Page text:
Work ->clerk -> AUSA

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Anonymous User
Posts: 273117
Joined: Tue Aug 11, 2009 9:32 am

Work ->clerk -> AUSA

Postby Anonymous User » Thu Sep 13, 2012 10:38 pm

3L here. So it looks like struck out on federal clerkships this year. I think my stats were good enough to land a clerkship somewhere but I didn't really have professors going to bat for me. I'll be heading to a V10 after graduation and, as the title indicates, I'm looking to work at the firm, clerk (hopefully district court then COA), and then ideally make the transition into being an AUSA.

1. Is this a feasible goal?
2. Will the firm WE significantly increase my chances for a clerkship? Maybe a only a slight bump? Does it depend on the judge/district?
3. What is the ideal number of years to work at a firm in order to give myself the best chance at both clerkships and AUSA jobs? Does only 1 year at a firm look bad? Should I put in 2 or 3 instead?

Any info/advice is appreciated.

anon168
Posts: 920
Joined: Mon Jul 02, 2012 10:36 pm

Re: Work ->clerk -> AUSA

Postby anon168 » Thu Sep 13, 2012 10:49 pm

Anonymous User wrote:3L here. So it looks like struck out on federal clerkships this year. I think my stats were good enough to land a clerkship somewhere but I didn't really have professors going to bat for me. I'll be heading to a V10 after graduation and, as the title indicates, I'm looking to work at the firm, clerk (hopefully district court then COA), and then ideally make the transition into being an AUSA.

1. Is this a feasible goal?

Yes

Anonymous User wrote:2. Will the firm WE significantly increase my chances for a clerkship? Maybe a only a slight bump? Does it depend on the judge/district?

Not really, but it will depend somewhat on the judge. Majority of judges like recent grads, however. They want to have to deal with conflicts and older clerks generally create a weird dynamic in chambers when the other clerk (or clerks) are younger and recent grads.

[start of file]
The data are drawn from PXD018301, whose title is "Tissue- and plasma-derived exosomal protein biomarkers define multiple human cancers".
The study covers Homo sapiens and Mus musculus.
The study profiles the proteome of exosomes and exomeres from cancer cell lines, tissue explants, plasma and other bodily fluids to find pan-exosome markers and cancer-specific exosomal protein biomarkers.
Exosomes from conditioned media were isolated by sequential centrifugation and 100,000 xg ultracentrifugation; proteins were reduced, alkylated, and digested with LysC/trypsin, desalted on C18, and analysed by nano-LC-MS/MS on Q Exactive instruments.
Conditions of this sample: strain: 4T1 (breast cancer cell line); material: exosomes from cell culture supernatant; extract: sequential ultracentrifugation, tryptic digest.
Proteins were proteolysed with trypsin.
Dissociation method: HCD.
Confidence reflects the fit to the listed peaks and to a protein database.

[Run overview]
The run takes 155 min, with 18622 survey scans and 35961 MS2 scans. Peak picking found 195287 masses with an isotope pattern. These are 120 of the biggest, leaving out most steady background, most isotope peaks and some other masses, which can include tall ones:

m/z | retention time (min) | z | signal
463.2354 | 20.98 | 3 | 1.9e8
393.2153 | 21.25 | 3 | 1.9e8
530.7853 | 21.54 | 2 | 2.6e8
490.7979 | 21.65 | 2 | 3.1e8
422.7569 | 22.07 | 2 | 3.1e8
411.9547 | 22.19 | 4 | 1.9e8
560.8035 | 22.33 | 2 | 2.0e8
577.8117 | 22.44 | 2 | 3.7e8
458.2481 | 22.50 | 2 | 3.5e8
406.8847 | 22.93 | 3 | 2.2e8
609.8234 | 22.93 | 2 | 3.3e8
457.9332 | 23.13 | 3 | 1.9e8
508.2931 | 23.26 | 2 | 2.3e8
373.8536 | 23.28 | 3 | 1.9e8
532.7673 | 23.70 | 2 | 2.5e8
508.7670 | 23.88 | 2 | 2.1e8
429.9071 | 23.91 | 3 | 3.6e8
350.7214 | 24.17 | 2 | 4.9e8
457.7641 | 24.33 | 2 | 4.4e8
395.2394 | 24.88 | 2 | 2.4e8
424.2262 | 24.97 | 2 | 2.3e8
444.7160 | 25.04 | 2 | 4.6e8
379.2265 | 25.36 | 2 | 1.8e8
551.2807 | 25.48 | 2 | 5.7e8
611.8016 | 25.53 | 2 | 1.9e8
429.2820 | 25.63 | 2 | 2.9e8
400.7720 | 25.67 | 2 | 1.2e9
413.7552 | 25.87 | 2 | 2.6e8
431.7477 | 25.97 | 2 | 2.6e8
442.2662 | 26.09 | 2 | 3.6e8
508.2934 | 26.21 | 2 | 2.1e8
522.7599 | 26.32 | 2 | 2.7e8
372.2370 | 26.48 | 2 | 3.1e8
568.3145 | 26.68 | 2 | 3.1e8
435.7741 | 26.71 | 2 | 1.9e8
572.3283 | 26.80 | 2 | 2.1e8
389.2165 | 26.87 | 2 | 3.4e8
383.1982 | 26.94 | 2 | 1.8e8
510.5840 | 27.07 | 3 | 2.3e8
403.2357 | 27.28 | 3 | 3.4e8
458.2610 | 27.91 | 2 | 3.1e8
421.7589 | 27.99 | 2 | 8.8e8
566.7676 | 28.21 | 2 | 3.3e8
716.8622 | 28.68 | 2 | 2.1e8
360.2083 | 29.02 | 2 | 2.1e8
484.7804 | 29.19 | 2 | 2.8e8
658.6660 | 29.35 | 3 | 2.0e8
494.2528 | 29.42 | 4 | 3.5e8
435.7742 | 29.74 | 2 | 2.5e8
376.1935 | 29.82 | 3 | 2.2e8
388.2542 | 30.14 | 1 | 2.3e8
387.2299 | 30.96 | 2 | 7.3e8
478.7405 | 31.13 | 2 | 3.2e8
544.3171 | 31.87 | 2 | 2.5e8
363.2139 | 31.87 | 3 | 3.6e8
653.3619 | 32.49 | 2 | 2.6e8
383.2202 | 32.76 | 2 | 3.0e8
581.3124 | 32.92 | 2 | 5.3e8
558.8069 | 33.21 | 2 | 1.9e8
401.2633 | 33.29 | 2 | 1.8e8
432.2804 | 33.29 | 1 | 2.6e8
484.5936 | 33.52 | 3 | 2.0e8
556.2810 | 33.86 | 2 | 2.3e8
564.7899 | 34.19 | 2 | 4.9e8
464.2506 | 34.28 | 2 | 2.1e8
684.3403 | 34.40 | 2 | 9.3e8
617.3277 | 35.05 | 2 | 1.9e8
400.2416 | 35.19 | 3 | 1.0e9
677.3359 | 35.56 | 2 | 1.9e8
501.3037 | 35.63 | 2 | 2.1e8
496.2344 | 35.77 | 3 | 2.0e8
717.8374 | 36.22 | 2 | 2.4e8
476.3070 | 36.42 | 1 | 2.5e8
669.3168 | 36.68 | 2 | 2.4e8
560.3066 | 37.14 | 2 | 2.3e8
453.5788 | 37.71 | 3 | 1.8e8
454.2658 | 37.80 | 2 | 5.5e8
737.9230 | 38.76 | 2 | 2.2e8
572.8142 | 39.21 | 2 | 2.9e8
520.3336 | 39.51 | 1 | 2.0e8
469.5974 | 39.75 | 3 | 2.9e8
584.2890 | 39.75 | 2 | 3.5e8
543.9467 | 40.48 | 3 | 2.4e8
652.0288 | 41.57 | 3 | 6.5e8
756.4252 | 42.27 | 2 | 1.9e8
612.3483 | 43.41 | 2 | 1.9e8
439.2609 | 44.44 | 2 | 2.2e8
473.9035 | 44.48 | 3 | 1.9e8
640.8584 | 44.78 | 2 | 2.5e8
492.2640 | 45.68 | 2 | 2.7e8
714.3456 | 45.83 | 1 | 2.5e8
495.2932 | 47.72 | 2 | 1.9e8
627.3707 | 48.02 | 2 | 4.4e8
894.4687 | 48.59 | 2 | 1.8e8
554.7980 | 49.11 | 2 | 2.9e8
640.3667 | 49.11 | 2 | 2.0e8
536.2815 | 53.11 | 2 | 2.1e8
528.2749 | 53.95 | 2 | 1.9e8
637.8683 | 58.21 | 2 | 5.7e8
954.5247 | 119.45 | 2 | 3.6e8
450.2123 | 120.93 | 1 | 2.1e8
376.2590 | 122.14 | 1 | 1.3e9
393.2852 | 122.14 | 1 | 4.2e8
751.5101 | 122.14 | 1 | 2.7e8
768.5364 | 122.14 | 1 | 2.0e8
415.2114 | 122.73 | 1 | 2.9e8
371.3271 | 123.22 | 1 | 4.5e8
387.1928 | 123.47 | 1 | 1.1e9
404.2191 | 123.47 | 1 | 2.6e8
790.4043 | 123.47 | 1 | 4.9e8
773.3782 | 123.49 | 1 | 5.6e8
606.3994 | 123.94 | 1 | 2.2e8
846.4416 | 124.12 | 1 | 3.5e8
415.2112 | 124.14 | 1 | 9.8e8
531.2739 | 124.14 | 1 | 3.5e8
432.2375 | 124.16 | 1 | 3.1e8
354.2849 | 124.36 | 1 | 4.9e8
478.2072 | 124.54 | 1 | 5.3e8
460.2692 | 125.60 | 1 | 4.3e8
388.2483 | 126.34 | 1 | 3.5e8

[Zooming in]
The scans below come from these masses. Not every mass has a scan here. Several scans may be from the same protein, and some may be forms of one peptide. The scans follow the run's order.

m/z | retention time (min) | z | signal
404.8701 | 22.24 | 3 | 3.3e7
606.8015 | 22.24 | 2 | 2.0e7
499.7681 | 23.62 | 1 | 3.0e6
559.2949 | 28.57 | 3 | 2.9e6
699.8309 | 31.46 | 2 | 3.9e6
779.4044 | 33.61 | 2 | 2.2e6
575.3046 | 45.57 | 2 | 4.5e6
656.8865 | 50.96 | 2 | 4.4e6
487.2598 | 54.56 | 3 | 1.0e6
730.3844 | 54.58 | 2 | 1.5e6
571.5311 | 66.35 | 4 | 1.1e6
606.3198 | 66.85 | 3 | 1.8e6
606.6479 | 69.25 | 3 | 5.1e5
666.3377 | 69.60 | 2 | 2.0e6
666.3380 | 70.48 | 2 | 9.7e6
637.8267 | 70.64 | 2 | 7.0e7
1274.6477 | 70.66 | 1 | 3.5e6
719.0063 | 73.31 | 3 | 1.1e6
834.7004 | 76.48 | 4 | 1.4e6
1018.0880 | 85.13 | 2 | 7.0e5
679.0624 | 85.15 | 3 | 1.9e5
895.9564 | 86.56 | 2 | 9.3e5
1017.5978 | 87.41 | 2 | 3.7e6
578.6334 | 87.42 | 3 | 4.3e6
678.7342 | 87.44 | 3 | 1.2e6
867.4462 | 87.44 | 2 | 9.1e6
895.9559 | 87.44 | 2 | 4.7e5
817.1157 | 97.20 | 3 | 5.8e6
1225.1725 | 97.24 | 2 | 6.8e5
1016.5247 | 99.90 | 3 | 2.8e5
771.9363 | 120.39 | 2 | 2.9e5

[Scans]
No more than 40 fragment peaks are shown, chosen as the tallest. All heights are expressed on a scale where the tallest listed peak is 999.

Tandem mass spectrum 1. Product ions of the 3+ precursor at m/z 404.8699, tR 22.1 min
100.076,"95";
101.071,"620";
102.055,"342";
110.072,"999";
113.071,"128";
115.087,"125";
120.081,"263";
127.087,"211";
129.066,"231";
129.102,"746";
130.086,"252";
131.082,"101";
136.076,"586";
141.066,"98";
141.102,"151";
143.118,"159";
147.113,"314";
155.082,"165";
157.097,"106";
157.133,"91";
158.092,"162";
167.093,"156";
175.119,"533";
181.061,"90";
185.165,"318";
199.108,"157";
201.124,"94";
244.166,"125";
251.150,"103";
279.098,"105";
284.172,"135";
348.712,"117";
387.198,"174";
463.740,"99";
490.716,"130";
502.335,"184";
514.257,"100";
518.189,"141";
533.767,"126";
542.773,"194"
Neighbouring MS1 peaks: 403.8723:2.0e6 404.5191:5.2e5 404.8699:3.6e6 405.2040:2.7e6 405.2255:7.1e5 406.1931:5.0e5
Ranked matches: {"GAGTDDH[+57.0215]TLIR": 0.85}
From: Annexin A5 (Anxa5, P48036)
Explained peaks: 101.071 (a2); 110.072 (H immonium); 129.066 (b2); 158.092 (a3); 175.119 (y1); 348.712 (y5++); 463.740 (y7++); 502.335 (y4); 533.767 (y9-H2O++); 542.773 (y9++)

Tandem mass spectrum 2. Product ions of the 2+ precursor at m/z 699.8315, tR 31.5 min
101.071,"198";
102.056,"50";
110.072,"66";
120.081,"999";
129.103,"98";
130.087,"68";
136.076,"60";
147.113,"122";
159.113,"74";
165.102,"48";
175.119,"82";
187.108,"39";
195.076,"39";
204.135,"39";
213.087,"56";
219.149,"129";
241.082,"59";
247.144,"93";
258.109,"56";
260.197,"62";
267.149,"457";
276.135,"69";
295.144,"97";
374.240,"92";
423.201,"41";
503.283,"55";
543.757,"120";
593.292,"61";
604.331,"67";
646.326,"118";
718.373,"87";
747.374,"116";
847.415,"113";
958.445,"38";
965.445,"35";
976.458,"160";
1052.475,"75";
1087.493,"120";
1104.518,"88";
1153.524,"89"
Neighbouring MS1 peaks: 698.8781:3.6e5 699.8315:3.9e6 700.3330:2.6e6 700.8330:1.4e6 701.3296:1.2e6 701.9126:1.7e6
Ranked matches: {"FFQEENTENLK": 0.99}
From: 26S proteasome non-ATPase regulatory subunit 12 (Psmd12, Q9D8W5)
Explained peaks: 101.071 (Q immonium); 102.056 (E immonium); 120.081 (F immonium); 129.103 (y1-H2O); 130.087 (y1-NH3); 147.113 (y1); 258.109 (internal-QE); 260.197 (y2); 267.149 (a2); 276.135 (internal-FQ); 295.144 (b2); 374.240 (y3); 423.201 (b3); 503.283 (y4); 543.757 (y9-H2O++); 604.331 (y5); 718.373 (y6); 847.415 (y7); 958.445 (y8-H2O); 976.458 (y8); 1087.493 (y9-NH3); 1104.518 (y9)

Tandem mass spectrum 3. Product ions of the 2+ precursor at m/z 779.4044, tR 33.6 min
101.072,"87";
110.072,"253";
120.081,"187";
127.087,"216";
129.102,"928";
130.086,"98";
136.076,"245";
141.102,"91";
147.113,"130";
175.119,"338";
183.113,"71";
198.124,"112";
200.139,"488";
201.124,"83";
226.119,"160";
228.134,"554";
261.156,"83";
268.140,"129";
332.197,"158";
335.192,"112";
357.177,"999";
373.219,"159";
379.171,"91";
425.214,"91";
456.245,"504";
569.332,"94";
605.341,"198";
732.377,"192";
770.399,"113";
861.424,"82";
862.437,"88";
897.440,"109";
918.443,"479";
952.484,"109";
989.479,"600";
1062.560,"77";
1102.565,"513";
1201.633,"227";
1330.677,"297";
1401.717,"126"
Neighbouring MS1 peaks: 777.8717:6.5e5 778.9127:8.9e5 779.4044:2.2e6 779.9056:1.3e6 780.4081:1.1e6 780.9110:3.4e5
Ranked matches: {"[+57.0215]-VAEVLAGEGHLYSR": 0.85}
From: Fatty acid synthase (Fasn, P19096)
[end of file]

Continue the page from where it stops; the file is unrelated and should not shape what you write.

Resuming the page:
Anonymous User wrote:3. What is the ideal number of years to work at a firm in order to give myself the best chance at both clerkships and AUSA jobs? Does only 1 year at a firm look bad? Should I put in 2 or 3 instead?

No such thing as "ideal number of years".

Like I said above, most judges will not hire clerks who have worked several years at a firm. 2 is probably the ceiling for a clerkship. USAO will just vary.

Anonymous User
Posts: 273117
Joined: Tue Aug 11, 2009 9:32 am

Re: Work ->clerk -> AUSA

Postby Anonymous User » Thu Sep 13, 2012 10:54 pm

Anonymous User wrote:
1. Is this a feasible goal?

Yes

2. Will the firm WE significantly increase my chances for a clerkship? Maybe a only a slight bump? Does it depend on the judge/district?

It depends, in part, on the judge. Some prefer to hire only clerks straight from law school; others like those with a year or two of work experience. Another advantage of WE is that your many of your co-workers have clerked. If those in your office have clerked for a specific judge for whom you would like to clerk, buy them lunch and ask them about their experiences and for their advice. A final advantage: You will not be bound by the Plan, which applies to law students applying to federal clerkships.

3. What is the ideal number of years to work at a firm in order to give myself the best chance at both clerkships and AUSA jobs? Does only 1 year at a firm look bad? Should I put in 2 or 3 instead?

I know attorneys who left to clerk after their first year. I also know attorneys who left after their second and third years. I'm not sure which is the best year, if there is any.

Any info/advice is appreciated.

Anonymous User
Posts: 273117